18 ENTJs Explain What They Do To Heal After A Heartbreak - Type American
  • November 24, 2020

18 ENTJs Explain What They Do To Heal After A Heartbreak

1.

“If I see no future in the relationship, I shut my heart down. To care for myself, I drop the person (no communication for months). To heal myself, I focus on other more important matters (academics, sidelines). To move on, I try not to think of ‘what ifs’ and realize the benefits of both parties in our separation. Advice? At the start, it’s difficult, especially if you’re also VERY sentimental; however, not seeing, talking, or hearing from them makes moving on easier. Once all the feelings are drained and the person is still necessary for perks apart from romance, you may remain friends.”


2.

“First I get pretty self destructive- after my conscience screams ‘that’s dumb’ loud enough, I start thinking until I have a really clear understanding of why it happened and how to prevent it from happening again. Then I decide I love being single because life is way more efficient without dependents or co-pilots.”


3.

“Initially, I distract myself by going on a trip or getting together with friends. Afterword, I try to understand what went wrong and how I can prevent the situation (or dating a person who would lead to that situation) again. This is generally accomplished by reading a book or two or by reading online articles.”


4.

“I talk to my close friends and try to get feedback from them. I step back and assess the events and decisions that led to the situation and see the points where I could have done better. I learn from my mistakes and never repeat them. My advice to other ENTJs: Think. A lot. By yourself, but also with trusted friends. Keep track of what you feel and think by writing a journal, filming yourself talking or whatever suits you best. You will be fine.”


5.

“Dealing with heartbreak is simple: I just recognize how much better off I am without them and move on.”


6.

“I speak to a professional about it. I travel. I pursue other goals and adventures. I will be honest- it takes me a while to get over someone I truly have feelings for. But it does happen- eventually.”


7.

“I throw myself 110% into a major distraction. I will, no matter how sad/happy, absolutely make sure the world knows how happy and ready for this new adventure I am (true or untrue, I will put on a damn brave face). I also need some sort of closure or else I will literally wilt and die. I need answers and explanations, regardless. To others going through heartbreak, I would say to be careful and don’t burn yourself out trying to prove a point. Just let time heal you (but after all, you are an ENTJ, so you’re not going to listen to me are you?).”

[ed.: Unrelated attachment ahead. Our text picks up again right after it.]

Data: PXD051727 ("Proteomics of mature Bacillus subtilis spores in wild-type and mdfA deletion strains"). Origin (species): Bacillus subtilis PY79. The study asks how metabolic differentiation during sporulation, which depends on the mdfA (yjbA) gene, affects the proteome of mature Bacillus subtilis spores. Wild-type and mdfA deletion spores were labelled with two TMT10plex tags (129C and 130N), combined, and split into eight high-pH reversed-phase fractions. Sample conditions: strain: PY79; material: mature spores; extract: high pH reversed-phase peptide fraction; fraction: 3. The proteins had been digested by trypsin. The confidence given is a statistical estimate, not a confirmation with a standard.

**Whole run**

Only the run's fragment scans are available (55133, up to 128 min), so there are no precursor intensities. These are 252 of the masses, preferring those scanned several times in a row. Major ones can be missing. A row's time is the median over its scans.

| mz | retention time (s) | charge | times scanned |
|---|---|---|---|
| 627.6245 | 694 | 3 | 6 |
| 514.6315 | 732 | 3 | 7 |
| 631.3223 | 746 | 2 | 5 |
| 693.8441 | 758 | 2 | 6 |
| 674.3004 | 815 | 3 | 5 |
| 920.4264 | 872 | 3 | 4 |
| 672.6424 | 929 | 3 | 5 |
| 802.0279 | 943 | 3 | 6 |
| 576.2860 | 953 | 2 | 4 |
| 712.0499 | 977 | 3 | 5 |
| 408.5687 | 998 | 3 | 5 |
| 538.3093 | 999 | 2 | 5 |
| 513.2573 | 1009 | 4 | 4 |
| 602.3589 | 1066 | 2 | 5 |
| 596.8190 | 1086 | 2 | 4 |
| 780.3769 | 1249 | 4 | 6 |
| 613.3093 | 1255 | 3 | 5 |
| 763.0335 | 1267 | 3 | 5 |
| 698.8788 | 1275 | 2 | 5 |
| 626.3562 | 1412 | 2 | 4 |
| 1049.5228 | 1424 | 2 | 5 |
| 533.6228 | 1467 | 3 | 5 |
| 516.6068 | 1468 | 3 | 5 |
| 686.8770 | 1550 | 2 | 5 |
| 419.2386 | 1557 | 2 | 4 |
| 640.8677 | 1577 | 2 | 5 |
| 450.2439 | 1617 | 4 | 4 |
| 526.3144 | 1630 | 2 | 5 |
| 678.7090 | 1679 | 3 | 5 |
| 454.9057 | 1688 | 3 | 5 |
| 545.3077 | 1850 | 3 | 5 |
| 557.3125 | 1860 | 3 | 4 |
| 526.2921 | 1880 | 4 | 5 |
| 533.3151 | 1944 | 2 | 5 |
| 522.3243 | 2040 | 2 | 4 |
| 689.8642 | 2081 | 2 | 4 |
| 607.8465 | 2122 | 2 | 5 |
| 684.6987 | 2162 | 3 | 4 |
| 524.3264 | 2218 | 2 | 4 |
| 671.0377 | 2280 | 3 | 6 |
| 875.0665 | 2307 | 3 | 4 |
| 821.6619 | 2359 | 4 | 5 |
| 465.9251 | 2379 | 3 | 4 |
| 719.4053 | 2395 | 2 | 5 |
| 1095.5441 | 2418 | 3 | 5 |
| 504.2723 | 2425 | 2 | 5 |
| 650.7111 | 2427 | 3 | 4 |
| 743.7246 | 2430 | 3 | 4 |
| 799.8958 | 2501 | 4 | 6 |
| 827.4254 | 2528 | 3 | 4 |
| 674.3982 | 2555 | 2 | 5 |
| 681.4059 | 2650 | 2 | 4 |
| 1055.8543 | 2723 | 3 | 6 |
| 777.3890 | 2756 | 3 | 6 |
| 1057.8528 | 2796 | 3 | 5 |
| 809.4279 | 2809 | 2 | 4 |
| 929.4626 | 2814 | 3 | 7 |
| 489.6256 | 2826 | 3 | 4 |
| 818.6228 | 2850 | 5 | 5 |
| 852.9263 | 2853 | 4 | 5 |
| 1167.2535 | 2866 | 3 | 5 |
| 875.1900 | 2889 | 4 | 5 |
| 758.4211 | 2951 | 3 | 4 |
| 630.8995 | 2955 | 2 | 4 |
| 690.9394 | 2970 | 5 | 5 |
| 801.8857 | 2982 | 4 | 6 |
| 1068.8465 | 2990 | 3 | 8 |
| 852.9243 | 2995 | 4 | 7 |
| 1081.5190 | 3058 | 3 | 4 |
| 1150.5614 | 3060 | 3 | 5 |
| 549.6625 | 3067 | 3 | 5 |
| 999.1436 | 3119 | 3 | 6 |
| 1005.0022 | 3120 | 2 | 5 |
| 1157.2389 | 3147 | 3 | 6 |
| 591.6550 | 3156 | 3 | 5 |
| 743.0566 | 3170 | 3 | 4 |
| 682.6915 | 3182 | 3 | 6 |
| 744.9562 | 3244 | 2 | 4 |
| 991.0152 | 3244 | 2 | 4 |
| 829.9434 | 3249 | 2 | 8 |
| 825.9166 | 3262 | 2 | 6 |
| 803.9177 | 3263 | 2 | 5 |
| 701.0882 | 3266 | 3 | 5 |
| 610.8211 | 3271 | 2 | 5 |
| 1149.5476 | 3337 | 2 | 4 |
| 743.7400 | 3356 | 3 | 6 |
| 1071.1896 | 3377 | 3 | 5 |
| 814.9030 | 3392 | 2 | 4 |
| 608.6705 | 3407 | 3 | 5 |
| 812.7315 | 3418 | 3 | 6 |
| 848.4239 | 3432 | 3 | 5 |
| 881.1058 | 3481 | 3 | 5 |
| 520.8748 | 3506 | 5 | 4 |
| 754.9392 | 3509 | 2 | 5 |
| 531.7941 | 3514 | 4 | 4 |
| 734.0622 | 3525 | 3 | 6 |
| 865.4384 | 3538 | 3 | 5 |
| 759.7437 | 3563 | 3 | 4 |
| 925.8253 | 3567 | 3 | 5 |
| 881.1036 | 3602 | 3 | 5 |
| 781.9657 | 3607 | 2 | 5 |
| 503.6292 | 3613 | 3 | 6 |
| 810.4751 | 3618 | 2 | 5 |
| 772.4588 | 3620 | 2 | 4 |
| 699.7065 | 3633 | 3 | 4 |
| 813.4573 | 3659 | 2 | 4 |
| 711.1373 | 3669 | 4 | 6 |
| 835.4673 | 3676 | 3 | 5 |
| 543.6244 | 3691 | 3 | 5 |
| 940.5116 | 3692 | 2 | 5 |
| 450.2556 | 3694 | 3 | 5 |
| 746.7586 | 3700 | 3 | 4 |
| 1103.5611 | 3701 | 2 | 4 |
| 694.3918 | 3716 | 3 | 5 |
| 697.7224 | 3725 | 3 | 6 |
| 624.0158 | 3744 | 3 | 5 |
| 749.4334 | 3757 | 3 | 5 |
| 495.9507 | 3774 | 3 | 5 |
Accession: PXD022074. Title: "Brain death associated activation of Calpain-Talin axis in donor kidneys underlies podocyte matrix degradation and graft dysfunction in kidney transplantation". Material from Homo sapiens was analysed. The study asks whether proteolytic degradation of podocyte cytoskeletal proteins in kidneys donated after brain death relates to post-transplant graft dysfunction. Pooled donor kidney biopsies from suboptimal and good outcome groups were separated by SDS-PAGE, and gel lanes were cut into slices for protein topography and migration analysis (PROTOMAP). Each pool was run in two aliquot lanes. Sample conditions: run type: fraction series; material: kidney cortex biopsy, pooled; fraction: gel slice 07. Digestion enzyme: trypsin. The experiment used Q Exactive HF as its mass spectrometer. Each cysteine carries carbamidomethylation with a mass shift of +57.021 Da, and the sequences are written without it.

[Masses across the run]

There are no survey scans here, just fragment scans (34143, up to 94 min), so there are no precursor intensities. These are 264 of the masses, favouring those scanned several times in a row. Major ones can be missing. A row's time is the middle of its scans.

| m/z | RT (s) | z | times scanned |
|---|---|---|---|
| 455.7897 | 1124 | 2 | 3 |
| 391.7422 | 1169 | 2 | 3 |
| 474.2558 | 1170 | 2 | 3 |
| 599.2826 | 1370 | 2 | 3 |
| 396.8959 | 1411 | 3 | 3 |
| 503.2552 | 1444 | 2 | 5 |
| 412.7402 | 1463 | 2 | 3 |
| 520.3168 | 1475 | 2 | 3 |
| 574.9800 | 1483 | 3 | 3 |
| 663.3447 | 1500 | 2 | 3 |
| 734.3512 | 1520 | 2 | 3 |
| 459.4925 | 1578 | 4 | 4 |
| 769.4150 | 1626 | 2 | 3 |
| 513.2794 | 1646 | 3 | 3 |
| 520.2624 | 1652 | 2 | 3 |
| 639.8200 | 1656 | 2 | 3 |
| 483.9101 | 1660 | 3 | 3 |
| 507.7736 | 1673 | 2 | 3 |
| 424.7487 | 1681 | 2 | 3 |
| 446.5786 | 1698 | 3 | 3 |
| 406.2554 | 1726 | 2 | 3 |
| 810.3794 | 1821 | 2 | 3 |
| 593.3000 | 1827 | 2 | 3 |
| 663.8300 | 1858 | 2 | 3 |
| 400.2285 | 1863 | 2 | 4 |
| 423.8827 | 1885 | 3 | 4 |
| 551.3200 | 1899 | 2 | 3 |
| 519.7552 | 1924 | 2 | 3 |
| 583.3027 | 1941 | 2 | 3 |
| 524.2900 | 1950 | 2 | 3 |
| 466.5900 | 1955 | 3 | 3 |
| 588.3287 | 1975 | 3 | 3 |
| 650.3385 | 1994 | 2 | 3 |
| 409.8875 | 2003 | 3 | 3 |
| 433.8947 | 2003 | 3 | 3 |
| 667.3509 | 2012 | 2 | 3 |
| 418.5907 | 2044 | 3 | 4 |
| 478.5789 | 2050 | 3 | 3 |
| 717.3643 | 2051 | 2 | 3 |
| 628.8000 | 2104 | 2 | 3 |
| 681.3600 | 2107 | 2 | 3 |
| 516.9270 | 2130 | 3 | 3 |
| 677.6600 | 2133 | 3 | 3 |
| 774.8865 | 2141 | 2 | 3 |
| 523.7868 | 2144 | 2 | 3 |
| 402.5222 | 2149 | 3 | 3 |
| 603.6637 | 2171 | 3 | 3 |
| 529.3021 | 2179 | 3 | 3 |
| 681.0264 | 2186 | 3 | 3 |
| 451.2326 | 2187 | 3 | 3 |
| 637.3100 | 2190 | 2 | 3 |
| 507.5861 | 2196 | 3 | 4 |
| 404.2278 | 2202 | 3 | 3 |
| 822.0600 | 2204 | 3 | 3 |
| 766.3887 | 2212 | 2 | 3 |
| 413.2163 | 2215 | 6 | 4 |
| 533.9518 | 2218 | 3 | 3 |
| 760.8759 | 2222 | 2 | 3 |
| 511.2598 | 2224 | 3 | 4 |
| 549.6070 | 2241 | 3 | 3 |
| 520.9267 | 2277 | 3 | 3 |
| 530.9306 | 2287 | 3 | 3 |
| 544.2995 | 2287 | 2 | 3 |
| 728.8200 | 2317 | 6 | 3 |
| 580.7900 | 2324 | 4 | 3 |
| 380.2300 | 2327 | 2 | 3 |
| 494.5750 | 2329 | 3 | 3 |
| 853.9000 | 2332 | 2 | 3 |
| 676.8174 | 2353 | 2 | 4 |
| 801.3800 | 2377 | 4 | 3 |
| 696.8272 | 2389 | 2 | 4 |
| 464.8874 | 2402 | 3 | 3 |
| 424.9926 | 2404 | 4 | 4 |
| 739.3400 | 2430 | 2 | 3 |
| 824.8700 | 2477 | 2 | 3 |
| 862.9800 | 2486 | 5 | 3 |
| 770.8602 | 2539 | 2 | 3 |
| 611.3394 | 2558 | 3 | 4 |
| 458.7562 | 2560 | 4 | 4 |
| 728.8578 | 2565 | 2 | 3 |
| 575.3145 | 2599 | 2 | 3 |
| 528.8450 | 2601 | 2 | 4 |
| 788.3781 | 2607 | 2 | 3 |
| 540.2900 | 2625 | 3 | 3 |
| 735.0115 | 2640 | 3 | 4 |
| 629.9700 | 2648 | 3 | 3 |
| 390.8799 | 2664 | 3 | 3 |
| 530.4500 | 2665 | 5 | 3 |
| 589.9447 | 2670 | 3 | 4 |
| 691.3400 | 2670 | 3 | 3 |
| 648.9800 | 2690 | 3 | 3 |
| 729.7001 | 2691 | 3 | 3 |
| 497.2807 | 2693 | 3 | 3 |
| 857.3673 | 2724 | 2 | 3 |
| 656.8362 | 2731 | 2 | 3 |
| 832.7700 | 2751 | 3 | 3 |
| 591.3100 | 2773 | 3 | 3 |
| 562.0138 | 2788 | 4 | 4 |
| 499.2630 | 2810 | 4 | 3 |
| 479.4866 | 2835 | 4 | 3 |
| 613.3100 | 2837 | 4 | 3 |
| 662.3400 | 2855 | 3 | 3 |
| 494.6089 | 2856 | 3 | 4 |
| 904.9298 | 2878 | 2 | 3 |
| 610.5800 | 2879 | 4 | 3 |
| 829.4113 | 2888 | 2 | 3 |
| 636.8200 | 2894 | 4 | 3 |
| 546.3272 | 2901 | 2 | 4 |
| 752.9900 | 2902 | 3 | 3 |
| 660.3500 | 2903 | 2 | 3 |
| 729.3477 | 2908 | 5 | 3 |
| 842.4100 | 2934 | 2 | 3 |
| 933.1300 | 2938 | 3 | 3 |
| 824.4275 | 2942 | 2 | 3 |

8.

“First off I delete everything. Texts, photos, social media. I don’t want to be reminded of things every time I open my phone. Then I make it my focus to get on top of my work and personal health. I spend lots of time with family and friends and just generally make sure I don’t mope at home and get things done. I also deny how I’m feeling to everyone until I actually stop feeling like shit.”


9.

“Drink a bottle of wine, eat some really good chocolate, buy myself flowers, and watch “He’s Just Not That Into You”, followed by a lengthy planning session of how to completely overhaul my life- fix anything broken and weed out any activity/person/habit that is unproductive or not aligning with my goals or personal well being.”


10.

“In my moments of heartbreak; or general deep, intense emotional pain, I think through all of the rational reasons why my predicament is in the situation that it is. I think through all of the factors that lead me to this point. I think of all the potential outcomes of my situation. I plan out practical strategies to move from this place of pain to a place of peace. I remind myself, CONSTANTLY, that my circumstances do not dictate my identity, or my self worth. (I am a deeply religious Christian, and firmly believe that self worth is given by Christ alone, and my circumstances can do nothing to lessen His favor.) I constantly remind myself of my own ‘unstoppability’ and continue to push forward towards my goals and dreams. I allow myself to feel the pain and feel the brokenness, but I refuse to allow those feelings to have dominion over me. I refuse to be beaten, either externally or internally. I don’t always succeed at all of these things, but these are the things that I strive to do. so as to move from heartbreak to breakthrough.”